Is the future bright for golf resorts? Luxury and the great outdoors are both major trends for travel and hospitality, and a golf course may tick the right boxes for amenities to include in a resort project.
Global golf tourism organisation IAGTO last month urged tourist boards and golf tourism suppliers to be prepared to invest into promoting golf travel as soon as possible. In its fifth annual golf tourism report, IAGTO saw signs of optimism in the recovery of the golf market in Asia and in the growth trend experienced in the sector pre-Covid. Chief Executive Peter Walton said: “While golf tourism is not immune to global or regional crises – be they economic, security, environmental or health by nature – we have seen over the past two decades that golf travel bounces back quicker than most other tourism industry sectors once the risk or fear has run its course”.
How can resort developers and operators prepare for the resurgence of golf tourism once travel picks up? Developer Arum Group partnered with golf development expert Jeremy Slessor, Managing Director of European Golf Design to look at the top trends to keep in mind when preparing for the recovery: “Golf development is ever-evolving, and it’s important to stay on top of trends in the industry” they say.
Here are five of the new focal points developers and operators need to take into account to integrate golf successfully into a resort project.
Sustainability now needs to encompass wider environmental, social and governance (ESG) goals. Most importantly, each pillar must be addressed to arrive at a development solution that is truly sustainable; if one is neglected, the others cannot compensate.
Environmentally, each project, and each element of that golf course development project, must have a positive impact in terms of protecting the landscape, creating habitats, and increasing the diversity of flora and fauna. Natural resources must be used as efficiently as possible; non-natural resources should be used as minimally as possible.
From a social standpoint, developers must consider the impact a project will have on local and regional employment, as well as the impact it will have on the tax base. What can the development do to increase revenue generation and employment beyond the limits of the project? Culturally, how will the development contribute to local customs and heritage? If all these questions, and others, can be answered positively, and if the economics stand up for themselves, then there is every indication a successful project can be developed.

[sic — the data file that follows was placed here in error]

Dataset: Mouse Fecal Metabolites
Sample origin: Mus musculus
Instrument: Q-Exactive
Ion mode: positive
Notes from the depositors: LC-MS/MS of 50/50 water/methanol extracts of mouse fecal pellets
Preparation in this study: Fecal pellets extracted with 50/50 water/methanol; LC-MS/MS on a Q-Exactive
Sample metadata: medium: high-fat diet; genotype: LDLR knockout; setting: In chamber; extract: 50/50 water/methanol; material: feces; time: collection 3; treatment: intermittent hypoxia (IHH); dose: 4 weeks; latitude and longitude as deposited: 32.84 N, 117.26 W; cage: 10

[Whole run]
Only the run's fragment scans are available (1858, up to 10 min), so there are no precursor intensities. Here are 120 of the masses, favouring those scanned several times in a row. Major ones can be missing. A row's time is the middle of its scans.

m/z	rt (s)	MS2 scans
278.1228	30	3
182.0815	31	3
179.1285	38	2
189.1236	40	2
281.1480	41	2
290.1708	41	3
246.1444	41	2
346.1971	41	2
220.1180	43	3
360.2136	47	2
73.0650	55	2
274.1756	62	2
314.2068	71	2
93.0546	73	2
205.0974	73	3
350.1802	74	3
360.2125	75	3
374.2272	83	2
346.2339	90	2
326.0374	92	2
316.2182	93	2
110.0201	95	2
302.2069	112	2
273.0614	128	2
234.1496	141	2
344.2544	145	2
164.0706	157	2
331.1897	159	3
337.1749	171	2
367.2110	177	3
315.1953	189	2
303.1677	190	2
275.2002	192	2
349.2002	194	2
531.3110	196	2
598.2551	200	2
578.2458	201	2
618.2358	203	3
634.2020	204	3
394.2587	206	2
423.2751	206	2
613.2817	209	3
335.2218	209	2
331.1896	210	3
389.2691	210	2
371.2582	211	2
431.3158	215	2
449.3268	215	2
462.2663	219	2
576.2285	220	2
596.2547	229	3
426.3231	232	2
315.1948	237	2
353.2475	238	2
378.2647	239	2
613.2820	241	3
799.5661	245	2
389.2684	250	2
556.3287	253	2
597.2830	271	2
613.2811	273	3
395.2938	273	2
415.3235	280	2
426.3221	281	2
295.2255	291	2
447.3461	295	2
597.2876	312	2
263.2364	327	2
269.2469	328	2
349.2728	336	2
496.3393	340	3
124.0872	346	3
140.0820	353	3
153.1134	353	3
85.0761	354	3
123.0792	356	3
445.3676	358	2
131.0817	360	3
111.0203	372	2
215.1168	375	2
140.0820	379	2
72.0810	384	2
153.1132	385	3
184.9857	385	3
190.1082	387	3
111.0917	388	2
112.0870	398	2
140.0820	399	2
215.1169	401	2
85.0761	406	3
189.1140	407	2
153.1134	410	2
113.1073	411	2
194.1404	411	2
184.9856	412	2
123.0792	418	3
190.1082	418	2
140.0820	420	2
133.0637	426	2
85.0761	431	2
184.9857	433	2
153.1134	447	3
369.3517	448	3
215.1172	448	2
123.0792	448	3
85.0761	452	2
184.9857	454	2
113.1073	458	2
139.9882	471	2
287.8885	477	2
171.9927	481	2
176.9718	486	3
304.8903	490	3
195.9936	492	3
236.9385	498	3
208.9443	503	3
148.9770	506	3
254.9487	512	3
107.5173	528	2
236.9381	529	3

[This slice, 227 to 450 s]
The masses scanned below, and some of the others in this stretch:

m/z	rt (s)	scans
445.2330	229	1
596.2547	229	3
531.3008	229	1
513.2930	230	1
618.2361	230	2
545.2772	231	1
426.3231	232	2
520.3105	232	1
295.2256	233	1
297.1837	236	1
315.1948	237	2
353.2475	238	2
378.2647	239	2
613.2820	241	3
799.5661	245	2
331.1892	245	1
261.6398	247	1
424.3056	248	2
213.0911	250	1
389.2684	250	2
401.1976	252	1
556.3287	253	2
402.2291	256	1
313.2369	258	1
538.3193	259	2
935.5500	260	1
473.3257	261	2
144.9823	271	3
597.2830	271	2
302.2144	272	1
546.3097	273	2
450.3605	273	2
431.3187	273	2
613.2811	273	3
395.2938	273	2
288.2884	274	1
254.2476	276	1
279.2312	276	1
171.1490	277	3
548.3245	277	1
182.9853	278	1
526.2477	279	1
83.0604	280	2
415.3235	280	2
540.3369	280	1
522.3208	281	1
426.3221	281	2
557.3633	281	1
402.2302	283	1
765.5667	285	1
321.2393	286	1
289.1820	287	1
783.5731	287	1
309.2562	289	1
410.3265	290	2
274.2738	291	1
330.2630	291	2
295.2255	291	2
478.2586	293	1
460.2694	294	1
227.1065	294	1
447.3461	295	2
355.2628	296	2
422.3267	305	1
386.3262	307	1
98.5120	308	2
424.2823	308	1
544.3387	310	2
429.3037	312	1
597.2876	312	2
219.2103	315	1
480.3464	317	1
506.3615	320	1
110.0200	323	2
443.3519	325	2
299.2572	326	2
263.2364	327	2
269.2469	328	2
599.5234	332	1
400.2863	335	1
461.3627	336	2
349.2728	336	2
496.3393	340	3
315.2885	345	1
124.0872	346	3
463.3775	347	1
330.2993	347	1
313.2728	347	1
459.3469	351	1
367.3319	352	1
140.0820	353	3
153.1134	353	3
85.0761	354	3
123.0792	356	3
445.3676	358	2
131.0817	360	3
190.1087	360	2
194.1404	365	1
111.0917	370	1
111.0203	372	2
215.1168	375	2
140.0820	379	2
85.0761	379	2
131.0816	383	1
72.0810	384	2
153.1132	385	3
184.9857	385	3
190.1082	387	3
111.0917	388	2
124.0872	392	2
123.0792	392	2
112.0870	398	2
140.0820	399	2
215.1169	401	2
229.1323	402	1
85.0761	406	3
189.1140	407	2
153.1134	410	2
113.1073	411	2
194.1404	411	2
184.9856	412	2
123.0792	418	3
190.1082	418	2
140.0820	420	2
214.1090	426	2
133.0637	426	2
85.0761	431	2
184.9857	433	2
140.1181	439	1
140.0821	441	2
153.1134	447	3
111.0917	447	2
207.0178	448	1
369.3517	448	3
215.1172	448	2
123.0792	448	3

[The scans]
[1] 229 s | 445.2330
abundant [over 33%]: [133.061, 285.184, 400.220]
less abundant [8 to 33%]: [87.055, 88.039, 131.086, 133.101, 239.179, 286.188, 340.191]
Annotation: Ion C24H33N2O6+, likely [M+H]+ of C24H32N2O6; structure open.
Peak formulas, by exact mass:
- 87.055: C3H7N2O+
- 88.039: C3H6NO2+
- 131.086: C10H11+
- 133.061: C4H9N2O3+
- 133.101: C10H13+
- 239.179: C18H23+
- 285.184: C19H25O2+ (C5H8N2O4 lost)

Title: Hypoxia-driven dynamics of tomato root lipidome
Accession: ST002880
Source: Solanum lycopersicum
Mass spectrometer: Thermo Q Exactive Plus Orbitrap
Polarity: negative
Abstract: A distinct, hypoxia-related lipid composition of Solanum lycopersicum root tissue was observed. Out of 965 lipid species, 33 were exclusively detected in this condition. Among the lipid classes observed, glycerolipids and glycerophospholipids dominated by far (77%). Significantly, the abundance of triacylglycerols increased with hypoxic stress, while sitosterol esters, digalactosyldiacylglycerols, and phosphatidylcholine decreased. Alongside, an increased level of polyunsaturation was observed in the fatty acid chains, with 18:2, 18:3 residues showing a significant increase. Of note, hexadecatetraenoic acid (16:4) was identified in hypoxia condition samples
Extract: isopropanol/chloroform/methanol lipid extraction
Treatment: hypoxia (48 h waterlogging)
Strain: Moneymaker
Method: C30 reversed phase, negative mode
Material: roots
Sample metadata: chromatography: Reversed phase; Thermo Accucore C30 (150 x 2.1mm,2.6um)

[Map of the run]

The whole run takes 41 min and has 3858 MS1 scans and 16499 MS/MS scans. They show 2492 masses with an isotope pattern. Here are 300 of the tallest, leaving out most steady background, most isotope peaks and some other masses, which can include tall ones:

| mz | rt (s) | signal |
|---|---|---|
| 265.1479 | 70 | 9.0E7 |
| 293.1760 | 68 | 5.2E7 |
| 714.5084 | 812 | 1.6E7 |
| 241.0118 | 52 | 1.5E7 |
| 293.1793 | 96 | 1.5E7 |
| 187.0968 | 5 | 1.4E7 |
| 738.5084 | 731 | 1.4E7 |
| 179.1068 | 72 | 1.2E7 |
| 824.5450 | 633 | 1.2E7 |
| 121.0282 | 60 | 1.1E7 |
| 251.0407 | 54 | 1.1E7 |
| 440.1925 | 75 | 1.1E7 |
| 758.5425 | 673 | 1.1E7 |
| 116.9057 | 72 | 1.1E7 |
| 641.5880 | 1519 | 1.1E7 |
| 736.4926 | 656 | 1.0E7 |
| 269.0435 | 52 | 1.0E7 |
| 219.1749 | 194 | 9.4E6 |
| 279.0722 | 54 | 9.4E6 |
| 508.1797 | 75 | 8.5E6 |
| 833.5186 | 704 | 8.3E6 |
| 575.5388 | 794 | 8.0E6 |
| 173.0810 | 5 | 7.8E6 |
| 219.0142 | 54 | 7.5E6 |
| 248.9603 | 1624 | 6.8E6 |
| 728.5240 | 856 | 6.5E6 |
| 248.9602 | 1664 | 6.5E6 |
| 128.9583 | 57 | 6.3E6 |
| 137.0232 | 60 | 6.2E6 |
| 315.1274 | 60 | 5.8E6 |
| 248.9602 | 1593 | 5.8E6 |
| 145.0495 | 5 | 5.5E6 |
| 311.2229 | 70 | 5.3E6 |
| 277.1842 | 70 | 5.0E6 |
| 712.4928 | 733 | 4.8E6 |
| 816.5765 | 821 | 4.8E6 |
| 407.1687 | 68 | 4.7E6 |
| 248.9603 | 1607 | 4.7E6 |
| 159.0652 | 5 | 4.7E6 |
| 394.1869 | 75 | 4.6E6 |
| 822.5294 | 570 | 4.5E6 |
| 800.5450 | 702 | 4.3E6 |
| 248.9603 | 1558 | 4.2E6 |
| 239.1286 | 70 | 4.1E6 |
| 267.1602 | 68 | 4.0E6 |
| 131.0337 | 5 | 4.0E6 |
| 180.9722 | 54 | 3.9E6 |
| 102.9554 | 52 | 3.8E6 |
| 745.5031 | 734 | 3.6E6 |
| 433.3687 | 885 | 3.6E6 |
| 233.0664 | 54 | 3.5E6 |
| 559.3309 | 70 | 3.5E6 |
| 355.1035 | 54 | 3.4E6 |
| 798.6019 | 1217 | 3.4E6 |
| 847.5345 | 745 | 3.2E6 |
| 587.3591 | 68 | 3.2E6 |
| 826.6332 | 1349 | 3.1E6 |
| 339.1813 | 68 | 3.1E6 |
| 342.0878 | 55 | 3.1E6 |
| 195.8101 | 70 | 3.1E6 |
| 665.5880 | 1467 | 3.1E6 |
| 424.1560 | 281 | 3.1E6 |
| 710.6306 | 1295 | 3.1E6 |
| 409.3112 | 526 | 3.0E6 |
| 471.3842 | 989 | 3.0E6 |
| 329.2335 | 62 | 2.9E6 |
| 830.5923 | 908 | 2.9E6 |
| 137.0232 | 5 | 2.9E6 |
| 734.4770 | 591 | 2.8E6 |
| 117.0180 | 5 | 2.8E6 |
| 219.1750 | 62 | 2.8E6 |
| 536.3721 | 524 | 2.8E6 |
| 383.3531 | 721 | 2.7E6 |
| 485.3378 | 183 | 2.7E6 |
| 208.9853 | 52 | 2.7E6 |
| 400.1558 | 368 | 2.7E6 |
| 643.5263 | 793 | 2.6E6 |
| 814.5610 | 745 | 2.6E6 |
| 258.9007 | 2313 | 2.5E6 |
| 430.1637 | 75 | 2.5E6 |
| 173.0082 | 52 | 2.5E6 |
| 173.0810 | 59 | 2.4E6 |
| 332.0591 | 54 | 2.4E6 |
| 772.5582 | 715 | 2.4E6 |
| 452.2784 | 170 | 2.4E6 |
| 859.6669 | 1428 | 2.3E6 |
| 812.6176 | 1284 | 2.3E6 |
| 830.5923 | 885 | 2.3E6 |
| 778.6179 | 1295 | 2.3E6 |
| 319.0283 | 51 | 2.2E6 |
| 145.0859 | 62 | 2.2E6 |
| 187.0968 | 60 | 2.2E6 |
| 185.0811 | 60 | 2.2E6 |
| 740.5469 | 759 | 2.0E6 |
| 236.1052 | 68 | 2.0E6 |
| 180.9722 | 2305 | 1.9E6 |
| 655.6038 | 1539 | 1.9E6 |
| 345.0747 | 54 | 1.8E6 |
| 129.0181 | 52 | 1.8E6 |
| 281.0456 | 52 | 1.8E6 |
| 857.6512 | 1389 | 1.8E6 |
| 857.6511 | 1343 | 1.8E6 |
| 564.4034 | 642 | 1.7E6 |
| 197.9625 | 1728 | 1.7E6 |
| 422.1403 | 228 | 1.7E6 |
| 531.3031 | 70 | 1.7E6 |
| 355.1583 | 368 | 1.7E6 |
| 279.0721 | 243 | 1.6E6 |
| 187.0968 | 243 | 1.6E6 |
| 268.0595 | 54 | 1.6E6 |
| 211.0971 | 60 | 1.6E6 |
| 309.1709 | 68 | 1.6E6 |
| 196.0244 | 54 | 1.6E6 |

As a business, golf has in the past been accused of not catering well to the beginner or anyone that has not grown up in the traditions of the game. That’s changing as more and more golf course development companies realise, especially in parts of the world where golf is a relatively new sport, that while ex-pat or tourism play is important, it is equally important to develop a local market.
The best way to do that is to have proper facilities where people can learn to play in comfort and safety. Properly run, academies can add significant revenue streams to the overall bottom line. Similarly, in developments that offer a “full-length” golf course, adding a shorter course can offer golf that is less time-consuming and more forgiving for the poorer player, while still providing the same level of quality as the overall development.
Just as the membership model is making a comeback in hospitality, the old models of club or membership are changing, and so too the golf club business plan. Numbers of categories of membership are being reduced, and the traditional 5-versus-7-day membership model is fading.
Many golf facilities are moving to membership based on points. This allows golfers to tailor, as much as possible, their membership level to their situation, and is proving very popular where it is being offered. This new flexibility and creativity is opening doors and economic opportunities not only for users, who now demand a higher degree of personalization in everything they do, but for course owners as well. And there are a lot of very interesting data to be gleaned from allowing golfers to set their own timetables and frequency of play.
Golf is no longer a male-gender-dominated sport. There is still much to do to achieve true balance, but in many countries around Europe, particularly in Scandinavia, this objective is getting very close.
Women and children are already finding exponentially more opportunities to play than even a few years ago. And this trend can and should remain on the rise, as a factor of both social and economic sustainability. Logically, the broader the audience, the better the market for the course you are developing. Involving children deepens the love of the game from an earlier age, and provides opportunities for the expansion of academies and holiday programmes as well.
We have seen that, particularly in resort settings, rules (especially relating to dress codes) are being relaxed. If you want to play golf in shorts and a pair of sandals, why not? If you want to walk off the beach and straight onto the course, why should you have to change clothes to do so?
These are just a few of the questions that people are beginning to ask. Each course or resort must find its own way, adapting itself to its players and their expectations, of course. But the fact that many golf destinations are asking these questions is an indicator that golf development and strategy is evolving with the times.